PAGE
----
Monday, December 07, 2009

For Everything There is a Reason*

or Eternity in 482 Stitches. Or, Why I Hate the Backward Loop Cast-on.

I've started my procrastination project. It's the largest of the Christmas knitting, requiring 3 skeins of Malabrigo Silky Merino. It's the Theory Shawlette by Sadie and Oliver. According to the designer, it is "sweetly simple" and (all evidence to the contrary) (here's the part I fell for) "a quick project with a delightful result."

I ask you, how could any project requiring a 482 stitch cast-on be considered quick? I don't really care that you bind off 320 stitches at the get-go. You have to bind them off of a backwards loop cast-on edge. Backwards loop cast-on, where if a cast-on stitch slips off your needle, you're left with nothing but a length of yarn to tell you if you've lost one. Or six. Backwards loop cast-on, the one where you have to keep your needles close together and your stitches near the tips, practically guaranteeing popped stitches, or you end up with an ever increasing float that you then need to try to work back into the piece. Requiring 480 stitches of backwards loop cast-on is an invitation to disaster.

The backwards loop cast-on, however, is so important to the design that there's actually a link to demonstrating it included in the pattern. I figured this was one time when I probably shouldn't exercise creative license.

Which brings us to the first row of knitting. The part where I discover that I apparently interpret BO stitches to count from the first stitch you slip over, and the pattern counts the stitch that does the slipping. Bottom line, I'm supposed to end up with 2 knitted stitches between every swoop of 4 bound off stitches, except unless I was paying really close attention, I kept counting "knit 1, bo 4" and using the K1 to bind off with. Every now and then I'd look back a few scallops and see a lone lorn knit stitch where there should have been two. Do you have any idea how unpleasant it is to un-bind-off a backwards loop cast-on? The only thing worse, I figured, was having to rip it out and start over.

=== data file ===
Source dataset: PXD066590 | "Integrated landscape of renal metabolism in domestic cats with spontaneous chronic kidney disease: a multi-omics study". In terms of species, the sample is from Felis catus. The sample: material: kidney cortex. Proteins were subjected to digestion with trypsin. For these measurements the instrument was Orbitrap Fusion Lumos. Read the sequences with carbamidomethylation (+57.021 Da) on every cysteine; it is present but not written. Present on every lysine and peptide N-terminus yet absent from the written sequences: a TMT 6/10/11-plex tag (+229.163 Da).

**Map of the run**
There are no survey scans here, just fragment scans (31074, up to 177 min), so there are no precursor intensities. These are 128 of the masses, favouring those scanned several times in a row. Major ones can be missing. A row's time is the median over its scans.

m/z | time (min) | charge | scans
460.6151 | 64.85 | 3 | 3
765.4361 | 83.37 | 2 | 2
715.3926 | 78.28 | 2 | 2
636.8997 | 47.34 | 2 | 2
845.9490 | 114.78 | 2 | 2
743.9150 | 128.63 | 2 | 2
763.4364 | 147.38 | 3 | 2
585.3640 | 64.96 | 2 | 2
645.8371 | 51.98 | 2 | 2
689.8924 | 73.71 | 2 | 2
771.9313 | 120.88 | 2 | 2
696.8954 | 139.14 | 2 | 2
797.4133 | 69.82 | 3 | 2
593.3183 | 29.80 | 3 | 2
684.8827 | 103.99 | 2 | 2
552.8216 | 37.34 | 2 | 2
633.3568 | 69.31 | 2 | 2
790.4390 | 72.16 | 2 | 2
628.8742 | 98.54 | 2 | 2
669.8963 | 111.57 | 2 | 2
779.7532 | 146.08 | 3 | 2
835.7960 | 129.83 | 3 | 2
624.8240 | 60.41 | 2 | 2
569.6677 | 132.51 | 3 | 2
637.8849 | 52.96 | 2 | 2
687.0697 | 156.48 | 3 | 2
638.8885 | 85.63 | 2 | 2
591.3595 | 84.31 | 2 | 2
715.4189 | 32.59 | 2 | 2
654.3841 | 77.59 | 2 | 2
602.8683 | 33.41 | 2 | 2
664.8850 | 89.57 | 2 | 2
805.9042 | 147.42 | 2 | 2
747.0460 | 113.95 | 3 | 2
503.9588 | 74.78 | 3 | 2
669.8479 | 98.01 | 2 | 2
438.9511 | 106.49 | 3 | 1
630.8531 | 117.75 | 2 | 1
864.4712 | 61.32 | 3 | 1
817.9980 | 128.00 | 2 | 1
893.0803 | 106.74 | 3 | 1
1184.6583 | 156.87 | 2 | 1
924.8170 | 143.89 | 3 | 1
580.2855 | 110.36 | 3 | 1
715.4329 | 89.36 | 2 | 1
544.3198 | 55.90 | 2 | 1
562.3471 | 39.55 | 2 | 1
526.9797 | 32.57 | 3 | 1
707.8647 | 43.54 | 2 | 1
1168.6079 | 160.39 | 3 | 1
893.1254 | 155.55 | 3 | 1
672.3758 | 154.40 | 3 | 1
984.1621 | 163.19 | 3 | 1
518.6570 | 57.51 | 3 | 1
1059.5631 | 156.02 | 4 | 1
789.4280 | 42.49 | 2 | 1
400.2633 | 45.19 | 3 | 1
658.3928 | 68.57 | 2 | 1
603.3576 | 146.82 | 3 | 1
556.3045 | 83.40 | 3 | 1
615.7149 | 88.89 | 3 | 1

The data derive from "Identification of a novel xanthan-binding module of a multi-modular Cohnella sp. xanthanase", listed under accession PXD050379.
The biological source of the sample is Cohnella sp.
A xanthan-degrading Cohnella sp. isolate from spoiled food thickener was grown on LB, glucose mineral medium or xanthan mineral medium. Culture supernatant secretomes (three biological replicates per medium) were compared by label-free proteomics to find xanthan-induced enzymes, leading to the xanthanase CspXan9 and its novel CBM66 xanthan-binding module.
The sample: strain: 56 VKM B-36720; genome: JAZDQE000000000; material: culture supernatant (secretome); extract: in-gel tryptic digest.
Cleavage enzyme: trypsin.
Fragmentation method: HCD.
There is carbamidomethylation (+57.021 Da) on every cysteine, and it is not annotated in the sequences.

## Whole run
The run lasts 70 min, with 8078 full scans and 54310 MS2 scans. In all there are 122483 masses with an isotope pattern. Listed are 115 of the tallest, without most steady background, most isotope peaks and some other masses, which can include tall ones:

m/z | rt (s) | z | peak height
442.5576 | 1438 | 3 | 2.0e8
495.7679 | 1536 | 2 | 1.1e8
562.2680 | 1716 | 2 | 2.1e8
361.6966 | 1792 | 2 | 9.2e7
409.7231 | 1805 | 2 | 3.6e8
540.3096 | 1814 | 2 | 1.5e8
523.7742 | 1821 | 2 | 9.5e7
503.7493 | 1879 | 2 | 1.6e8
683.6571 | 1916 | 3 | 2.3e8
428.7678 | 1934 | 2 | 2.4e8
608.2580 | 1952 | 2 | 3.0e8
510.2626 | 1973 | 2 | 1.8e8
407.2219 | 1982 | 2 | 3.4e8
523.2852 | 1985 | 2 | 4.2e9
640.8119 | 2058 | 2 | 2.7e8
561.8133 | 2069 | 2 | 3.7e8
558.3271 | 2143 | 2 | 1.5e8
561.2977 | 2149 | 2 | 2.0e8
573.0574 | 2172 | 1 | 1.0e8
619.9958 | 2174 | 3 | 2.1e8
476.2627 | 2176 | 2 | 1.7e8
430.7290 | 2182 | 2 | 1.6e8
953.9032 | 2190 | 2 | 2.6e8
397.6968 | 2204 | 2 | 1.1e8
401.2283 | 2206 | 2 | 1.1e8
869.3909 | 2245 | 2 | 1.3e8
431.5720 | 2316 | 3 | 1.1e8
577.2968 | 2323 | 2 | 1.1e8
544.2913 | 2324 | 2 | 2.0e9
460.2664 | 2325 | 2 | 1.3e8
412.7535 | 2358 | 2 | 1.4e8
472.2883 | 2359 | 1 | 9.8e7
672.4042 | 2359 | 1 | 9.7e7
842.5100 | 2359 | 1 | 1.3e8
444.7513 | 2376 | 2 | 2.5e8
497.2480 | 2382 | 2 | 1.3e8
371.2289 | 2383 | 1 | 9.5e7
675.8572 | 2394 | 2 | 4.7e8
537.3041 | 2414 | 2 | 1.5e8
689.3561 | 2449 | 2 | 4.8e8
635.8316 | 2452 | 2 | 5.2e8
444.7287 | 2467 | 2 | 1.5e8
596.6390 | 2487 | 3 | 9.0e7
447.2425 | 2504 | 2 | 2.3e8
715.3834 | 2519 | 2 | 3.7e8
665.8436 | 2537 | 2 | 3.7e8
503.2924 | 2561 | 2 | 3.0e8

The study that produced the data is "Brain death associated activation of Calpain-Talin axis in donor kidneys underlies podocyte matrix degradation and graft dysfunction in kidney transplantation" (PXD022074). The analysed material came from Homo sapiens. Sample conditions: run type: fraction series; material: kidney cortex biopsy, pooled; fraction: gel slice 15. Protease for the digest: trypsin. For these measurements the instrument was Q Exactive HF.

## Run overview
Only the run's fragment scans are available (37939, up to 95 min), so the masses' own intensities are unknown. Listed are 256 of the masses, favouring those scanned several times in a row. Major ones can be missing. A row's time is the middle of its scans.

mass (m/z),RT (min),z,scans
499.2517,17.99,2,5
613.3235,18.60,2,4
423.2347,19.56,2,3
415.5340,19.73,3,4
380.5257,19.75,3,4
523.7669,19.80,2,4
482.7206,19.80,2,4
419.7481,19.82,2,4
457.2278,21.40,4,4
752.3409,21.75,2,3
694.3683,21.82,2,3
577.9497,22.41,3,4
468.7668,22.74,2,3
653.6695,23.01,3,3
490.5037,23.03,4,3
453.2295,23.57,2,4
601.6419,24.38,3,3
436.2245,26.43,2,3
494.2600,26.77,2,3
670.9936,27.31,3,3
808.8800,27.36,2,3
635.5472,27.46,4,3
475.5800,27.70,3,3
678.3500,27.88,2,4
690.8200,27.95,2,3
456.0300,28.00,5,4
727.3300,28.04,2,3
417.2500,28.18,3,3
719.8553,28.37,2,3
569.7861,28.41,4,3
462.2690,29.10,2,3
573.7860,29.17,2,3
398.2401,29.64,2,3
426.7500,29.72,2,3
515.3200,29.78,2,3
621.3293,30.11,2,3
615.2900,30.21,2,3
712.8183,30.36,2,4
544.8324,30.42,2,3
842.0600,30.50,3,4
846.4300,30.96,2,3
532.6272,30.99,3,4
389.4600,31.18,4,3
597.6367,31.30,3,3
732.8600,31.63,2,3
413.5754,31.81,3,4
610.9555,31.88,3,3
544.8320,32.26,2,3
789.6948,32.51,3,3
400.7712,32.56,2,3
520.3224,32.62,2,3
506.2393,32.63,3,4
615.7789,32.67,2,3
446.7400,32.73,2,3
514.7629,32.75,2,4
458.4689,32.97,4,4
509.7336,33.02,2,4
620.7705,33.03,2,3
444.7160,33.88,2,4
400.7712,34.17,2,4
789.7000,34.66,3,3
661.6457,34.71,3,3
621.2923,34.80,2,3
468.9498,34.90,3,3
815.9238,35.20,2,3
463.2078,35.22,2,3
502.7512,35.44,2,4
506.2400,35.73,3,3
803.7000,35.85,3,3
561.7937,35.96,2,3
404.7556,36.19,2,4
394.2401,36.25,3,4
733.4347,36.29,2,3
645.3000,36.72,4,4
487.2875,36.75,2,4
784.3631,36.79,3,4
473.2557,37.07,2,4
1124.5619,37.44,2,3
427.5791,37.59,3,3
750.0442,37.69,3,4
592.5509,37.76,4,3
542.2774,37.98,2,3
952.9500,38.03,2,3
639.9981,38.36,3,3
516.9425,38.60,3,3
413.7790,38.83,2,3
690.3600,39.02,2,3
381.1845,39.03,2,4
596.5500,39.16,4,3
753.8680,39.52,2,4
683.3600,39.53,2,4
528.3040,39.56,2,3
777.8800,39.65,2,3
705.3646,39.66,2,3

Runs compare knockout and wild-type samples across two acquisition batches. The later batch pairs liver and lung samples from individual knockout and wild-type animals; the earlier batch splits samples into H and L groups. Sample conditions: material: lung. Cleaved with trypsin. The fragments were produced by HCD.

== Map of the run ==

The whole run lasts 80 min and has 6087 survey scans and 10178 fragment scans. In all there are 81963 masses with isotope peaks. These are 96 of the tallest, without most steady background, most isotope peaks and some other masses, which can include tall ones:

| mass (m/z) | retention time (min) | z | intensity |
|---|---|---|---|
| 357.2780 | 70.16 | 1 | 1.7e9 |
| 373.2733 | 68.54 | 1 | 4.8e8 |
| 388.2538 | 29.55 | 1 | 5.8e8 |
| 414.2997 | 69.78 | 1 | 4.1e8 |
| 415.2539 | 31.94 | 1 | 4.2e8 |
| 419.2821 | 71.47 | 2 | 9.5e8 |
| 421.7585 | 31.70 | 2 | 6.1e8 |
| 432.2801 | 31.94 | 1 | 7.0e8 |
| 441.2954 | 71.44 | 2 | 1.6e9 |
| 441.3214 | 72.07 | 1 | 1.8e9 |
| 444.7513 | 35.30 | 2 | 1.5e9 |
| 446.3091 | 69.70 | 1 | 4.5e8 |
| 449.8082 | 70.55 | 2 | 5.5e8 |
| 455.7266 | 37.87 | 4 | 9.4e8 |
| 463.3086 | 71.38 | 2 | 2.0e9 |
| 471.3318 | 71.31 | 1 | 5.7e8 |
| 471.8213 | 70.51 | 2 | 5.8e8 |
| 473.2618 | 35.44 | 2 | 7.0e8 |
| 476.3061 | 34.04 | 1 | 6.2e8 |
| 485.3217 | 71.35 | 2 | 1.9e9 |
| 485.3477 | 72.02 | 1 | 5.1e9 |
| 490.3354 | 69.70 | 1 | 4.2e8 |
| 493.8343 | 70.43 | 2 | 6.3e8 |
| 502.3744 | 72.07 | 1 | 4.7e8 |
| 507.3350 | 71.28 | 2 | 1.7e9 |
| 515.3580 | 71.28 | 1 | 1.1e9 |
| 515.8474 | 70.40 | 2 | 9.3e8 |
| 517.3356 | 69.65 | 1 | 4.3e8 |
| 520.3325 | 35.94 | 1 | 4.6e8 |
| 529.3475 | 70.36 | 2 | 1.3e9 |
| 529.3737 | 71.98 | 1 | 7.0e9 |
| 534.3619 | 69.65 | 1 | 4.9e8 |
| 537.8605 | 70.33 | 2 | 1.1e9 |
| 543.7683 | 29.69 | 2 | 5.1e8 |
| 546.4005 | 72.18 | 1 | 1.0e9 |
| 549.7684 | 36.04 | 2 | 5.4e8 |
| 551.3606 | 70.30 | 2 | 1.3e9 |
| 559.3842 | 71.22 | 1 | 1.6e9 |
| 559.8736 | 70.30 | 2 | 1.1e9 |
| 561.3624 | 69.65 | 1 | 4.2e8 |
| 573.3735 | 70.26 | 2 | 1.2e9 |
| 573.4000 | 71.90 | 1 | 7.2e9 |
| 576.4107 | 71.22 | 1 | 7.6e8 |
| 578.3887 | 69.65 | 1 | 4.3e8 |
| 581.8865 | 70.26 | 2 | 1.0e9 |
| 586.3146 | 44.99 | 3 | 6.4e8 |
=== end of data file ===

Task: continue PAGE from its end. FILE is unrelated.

Here's another wrinkle. I couldn't read the decreases. I don't know why I couldn't, but there it was. I couldn't figure out if what I had done balanced with what I had started with. I had no idea what I was supposed to end up with, only that given the pattern was one of those "repeat to end" kind, the work should have ended even.

Do you see the catastrophe looming here? Are you shuddering in anticipated dread?

Twenty-four stitch markers and several cups of coffee later, is anyone surprised to learn that I had extra stitches left? Or that I had no idea whether I had over-cast-on for stitches that had popped off my needle, or bound off a stitch too many a couple of times, or cast-on too few corrective stitches?

In needlepoint and counted thread work there are these things called "comp stitches." "Comp" for "compensating." You use them when the pattern doesn't fit the allotted space. I looked at those odd stitches. I contemplated the morning's worth of knitting that had resulted in one pathetic row. I considered the other household projects that had not even been approached. I decided comp stitches were the way to go.

After meditating on the instructions for the next two rows, at the end of which I am supposed to have 322 stitches, I figured out I should have had 80 swoops with two stitches between each swoop and two more stitches at the start of the row. I had 79 swoops. A lesser woman would have laid her head on the table and howled. I may have whimpered a bit.

Then I discovered the reason for the existence of the backward loop cast-on. Using the tail from the original cast-on, I cast on the additional stitches I needed, bound off 4 and knit 1. Just to make sure, I knit the next two rows exactly according to instruction.

Bingo, 322 stitches, and (insert heavy sigh) I'll never be allowed to malign the backwards loop again.

*Apologies to Ecclesiastes.

1 comment:

Diane H said...

Bravo - I would have caved at the 480 stitches to be cast on.